Amazon’s JFK8 Warehouse (October 14th, 2020)

Put Workers over Profits: End Worker Surveillance

Farhiyo Warsame, a warehouse worker, was targeted, surveilled, and fired by Amazon after speaking up about unsafe conditions at work, according to the Awood Center. Amazon tracked Farhiyo’s time in between each small task and used the accumulated extra seconds to justify threats for her eventual termination. Through this “rate” and “time off task” tracking system, Amazon would have you believe it monitors work productivity — but in reality, this system is used to control the physical movements of workers, dictate when or if they can use the bathroom, discipline workers and, in the end, has been used repeatedly to retaliate against workers. It enforces an unreasonable pace of work that leads to the unusually high number of injuries at Amazon.

Today, workers are subjected to an unprecedented level of workplace surveillance and control. From voice monitoring to tracking applications, these systems are being introduced into workplaces that are already stacked against low-wage workers, creating an environment ripe for exploitation. Surveillance gives corporations more power over workers. When combined with automation that dictates the pace and type of work, it results in a more dangerous, punishing, and precarious workplace. It can also lead to lower wages, deskilling of jobs, mental health stresses, the potential for racial discrimination, and a chilling effect on organizing. Workers urgently need legal protections that prevent these harms and end exploitative practices, including Amazon’s rate and time off task monitoring.

The use of surveillance to exploit workers has a long history in the United States, going back to the plantation and then in manufacturing, where Taylorism and other systems of “scientific management” established control over workers’ every move. The trend has worsened dramatically in recent years, and laws and regulatory agencies have failed to catch up.

Meanwhile, with few protections for workers, corporate employers have been able to grow profits by demanding and enforcing dangerous speeds, controlling each physical movement of a worker, and maximizing opportunities to make workers replaceable and expendable.

New technologies that monitor and control workers represent a radical transfer of power from workers to corporations. At Amazon warehouses, workers report that a scanner tells you exactly where to go, gives you seconds to get there, and then orders you what to do next. Your entire workload and every task you complete is managed in seconds. If you take longer than the seconds you are given, the time is added to your time off task. If you go to the bathroom or take a rest, this is also added to time off task. At the end of the day, if your productivity falls below a moving threshold, you are disciplined, and eventually fired.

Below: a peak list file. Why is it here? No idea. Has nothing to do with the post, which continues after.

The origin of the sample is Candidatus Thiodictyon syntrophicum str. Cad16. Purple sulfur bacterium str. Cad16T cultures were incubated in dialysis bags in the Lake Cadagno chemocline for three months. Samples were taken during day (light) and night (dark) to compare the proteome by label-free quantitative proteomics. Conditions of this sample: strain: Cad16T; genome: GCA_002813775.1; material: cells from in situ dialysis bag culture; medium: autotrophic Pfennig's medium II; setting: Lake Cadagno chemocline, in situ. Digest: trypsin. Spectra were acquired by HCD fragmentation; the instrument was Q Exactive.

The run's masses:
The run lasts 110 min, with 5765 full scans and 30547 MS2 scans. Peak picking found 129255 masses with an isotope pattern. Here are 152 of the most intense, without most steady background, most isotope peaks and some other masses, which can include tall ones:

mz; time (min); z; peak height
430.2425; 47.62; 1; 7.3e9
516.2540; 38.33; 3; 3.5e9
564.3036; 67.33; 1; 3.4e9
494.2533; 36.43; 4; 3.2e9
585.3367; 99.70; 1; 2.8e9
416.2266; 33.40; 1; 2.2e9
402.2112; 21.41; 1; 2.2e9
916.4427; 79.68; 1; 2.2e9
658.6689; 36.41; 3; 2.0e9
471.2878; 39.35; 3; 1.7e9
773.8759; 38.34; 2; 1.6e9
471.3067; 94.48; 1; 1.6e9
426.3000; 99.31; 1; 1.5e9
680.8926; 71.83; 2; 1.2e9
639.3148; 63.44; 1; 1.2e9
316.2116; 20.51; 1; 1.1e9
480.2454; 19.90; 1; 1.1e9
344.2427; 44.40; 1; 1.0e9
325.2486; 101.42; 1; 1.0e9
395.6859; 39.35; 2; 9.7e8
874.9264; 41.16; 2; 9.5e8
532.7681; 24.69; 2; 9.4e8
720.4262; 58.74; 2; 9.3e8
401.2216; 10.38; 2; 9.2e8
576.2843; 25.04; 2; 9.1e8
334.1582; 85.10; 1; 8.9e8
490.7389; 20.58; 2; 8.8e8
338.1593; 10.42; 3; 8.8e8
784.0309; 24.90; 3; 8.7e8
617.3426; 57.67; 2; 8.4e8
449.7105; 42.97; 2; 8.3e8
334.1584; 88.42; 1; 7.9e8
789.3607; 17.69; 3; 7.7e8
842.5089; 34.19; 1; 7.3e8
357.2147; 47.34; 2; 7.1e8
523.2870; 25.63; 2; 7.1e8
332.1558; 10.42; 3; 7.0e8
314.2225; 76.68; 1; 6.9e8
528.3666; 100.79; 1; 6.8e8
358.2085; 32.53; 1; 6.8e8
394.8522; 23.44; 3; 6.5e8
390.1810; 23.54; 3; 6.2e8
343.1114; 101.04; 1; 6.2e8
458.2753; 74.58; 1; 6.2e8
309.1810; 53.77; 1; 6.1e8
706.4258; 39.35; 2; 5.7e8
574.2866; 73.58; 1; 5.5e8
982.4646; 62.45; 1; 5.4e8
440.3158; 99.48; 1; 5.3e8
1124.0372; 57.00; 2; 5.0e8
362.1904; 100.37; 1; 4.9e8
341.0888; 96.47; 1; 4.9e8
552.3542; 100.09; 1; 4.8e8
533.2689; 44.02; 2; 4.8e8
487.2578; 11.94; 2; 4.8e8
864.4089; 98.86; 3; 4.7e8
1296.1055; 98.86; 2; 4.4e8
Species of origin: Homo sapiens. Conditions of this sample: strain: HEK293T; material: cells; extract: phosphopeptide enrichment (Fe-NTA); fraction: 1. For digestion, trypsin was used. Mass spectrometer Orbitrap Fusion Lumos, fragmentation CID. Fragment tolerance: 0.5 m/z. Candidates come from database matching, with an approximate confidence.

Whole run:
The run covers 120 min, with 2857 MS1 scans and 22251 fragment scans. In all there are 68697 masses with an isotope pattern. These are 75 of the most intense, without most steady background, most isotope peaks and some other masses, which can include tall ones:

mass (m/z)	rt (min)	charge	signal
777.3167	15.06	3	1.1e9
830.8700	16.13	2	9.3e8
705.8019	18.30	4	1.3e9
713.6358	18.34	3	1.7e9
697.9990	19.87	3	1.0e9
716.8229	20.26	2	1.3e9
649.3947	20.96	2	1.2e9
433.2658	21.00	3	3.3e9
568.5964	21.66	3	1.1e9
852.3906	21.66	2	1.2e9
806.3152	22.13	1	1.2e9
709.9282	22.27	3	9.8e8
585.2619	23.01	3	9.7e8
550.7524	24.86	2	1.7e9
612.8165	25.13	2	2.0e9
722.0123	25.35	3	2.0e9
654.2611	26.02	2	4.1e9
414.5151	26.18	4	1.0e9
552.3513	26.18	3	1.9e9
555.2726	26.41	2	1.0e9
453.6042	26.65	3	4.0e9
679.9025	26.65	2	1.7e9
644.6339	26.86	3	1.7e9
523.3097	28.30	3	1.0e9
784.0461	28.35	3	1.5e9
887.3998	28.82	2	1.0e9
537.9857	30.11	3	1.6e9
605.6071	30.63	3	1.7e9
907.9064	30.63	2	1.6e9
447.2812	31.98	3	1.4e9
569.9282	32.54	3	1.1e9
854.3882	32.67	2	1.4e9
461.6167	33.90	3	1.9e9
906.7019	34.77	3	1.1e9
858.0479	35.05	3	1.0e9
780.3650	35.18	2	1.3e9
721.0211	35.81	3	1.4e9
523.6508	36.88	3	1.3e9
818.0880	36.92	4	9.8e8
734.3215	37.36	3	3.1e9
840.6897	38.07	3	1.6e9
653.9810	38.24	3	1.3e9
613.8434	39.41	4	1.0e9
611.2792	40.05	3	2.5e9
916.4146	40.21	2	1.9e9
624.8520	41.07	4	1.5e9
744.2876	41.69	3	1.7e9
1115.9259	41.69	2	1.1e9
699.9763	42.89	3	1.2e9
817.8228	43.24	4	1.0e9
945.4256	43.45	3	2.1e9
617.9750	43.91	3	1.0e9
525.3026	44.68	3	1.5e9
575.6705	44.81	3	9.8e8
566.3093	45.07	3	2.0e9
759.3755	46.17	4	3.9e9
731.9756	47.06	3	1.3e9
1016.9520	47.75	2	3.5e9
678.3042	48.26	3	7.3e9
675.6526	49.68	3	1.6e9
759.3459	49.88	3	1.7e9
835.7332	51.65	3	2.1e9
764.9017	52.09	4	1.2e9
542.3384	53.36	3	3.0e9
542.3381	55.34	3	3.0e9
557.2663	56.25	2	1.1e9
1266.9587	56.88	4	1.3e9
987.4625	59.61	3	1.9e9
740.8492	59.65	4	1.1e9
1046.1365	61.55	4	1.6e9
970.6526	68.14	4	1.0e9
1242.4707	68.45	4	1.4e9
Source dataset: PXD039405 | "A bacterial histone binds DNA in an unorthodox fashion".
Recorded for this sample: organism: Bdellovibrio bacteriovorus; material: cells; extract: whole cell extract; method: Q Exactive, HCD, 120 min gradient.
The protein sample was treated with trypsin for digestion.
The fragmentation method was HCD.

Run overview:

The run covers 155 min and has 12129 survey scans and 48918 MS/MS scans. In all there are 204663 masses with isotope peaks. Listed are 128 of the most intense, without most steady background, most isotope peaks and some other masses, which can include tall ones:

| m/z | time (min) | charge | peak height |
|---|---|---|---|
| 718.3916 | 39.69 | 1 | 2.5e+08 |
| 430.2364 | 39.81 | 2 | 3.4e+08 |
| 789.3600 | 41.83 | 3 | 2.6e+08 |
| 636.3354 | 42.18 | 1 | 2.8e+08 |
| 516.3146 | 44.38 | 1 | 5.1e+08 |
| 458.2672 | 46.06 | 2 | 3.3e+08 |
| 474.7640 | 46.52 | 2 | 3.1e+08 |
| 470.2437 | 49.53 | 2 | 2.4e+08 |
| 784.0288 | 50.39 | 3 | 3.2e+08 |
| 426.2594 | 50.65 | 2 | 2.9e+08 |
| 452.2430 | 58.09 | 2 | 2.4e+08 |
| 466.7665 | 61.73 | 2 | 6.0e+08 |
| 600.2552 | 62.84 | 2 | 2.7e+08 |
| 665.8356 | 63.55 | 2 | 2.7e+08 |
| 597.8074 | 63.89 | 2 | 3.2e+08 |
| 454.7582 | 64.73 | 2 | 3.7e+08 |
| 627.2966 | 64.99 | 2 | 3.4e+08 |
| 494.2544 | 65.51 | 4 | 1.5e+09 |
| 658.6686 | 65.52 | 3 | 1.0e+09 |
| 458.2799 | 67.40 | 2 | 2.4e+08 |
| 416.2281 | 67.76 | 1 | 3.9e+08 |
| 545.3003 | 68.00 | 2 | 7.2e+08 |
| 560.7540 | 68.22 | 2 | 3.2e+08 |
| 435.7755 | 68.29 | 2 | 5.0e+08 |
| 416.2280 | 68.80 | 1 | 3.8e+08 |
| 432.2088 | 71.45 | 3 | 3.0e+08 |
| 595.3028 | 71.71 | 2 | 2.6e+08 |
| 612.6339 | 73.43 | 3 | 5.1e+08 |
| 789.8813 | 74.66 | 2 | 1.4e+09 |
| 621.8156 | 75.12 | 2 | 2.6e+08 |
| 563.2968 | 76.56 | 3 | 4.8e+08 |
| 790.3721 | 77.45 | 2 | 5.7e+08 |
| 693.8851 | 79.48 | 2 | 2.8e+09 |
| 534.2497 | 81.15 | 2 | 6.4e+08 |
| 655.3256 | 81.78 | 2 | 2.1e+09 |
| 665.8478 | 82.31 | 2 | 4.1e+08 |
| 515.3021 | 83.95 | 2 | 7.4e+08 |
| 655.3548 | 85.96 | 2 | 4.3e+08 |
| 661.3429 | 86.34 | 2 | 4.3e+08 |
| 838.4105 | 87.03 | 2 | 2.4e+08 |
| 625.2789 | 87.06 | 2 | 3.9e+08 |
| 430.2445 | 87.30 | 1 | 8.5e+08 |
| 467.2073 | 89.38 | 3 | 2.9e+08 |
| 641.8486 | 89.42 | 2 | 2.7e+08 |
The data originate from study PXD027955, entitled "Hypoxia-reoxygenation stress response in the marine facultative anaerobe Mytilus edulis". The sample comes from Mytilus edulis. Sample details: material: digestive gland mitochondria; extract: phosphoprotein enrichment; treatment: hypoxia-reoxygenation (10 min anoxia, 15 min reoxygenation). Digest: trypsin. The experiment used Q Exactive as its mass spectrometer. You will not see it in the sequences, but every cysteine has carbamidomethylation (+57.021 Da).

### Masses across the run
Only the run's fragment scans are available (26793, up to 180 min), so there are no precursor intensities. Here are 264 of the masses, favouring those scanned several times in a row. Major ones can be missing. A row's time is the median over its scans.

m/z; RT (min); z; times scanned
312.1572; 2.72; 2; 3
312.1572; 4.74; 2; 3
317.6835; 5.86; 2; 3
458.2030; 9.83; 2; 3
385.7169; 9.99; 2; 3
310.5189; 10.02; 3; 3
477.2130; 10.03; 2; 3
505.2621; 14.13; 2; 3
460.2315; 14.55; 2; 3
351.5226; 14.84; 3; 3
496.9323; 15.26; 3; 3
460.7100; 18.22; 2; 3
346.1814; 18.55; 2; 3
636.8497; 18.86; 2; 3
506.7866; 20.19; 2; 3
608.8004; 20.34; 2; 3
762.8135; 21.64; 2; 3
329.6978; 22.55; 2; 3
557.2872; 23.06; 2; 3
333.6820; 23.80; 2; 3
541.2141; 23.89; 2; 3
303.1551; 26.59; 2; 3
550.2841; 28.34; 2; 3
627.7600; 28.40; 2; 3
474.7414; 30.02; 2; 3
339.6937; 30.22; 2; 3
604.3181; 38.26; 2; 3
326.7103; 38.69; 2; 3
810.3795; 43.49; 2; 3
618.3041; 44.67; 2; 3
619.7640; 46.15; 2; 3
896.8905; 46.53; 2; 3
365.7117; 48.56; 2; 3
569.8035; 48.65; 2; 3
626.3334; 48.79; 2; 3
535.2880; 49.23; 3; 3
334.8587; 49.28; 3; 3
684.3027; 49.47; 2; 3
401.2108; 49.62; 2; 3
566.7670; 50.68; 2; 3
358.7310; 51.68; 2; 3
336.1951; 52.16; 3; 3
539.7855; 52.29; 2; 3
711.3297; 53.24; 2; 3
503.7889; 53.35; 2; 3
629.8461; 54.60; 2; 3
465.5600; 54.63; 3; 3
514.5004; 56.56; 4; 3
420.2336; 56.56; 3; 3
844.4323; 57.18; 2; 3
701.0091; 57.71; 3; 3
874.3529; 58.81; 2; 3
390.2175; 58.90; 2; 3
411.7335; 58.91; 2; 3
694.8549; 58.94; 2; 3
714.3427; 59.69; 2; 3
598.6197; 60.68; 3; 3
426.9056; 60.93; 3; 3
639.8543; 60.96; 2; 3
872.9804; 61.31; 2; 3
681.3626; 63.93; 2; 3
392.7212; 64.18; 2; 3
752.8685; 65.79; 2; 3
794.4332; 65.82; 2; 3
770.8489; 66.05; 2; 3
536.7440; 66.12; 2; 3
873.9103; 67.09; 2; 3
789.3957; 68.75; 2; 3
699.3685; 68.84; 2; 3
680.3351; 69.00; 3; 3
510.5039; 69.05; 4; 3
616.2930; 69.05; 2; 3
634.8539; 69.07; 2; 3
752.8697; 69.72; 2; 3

Amazon’s contract delivery drivers face similar monitoring, with dispatchers pressuring drivers to deliver increasing volumes of packages in a single shift — even if that means drivers must speed or skip bathroom breaks to meet delivery quotas. At Amazon, this is paired with intelligence systems and practices to monitor potential organizing activity outside of work.

This level of monitoring and control has no place in our economy. Corporate employers say that these technologies make workplaces more efficient and are necessary to be competitive, but those claims do not hold up to scrutiny. Instead, we find:

During the pandemic, corporate employers have expanded workplace surveillance in ways that can compromise worker privacy and autonomy, and are using those tools for worker discipline and control. Employers have a legal duty to provide a safe working place (e.g. by slowing work speeds and providing handwashing breaks). Instead, Amazon developed a punitive social distance surveillance system that it gave to other corporate employers.

In response, state and federal governments should enact protections against workplace surveillance — ending predatory practices, such as Amazon’s rate and time off task monitoring. These protections should prioritize worker health and safety, fortify the rights of workers to speak out and organize, guard against low-road business models, require transparency in the use of new technologies, protect against new forms of tech-driven racial discrimination, and incentivize innovation that enhances worker well-being. Workers deserve better than models of exploitation developed on plantations and in factories over one hundred years ago.

In Solidarity,


Action Center on Race and the Economy

The Awood Center

Center on Privacy & Technology at Georgetown Law

Civil Liberties Defense Center

Color of Change

Constitutional Alliance

Council on American-Islamic Relations (CAIR)

Demand Progress


Fight for the Future

Free Press

Government Accountability Project

Greater New York Labor-Religion Coalition

Instituto de Educacion Popular del Sur de California

Jobs With Justice

Just Futures Law


Make the Road New York

Media Mobilizing Project


MPower Change

National Employment Law Project

New America’s Open Technology Institute

New York Communities For Change

Open Markets Institute

Our Data Bodies

Partnership for Working Families

Public Citizen

Restore The Fourth Minnesota

Secure Justice

SEIU California

Stand Up Nashville


Surveillance Technology Oversight Project (S.T.O.P.)

United for Respect

Warehouse Worker Resource Center

Working Partnerships USA




Athena is a coalition working together to break the dangerous stranglehold of corporate power over our democracy, economy, and planet. @athenaforall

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Athena is a coalition working together to break the dangerous stranglehold of corporate power over our democracy, economy, and planet. @athenaforall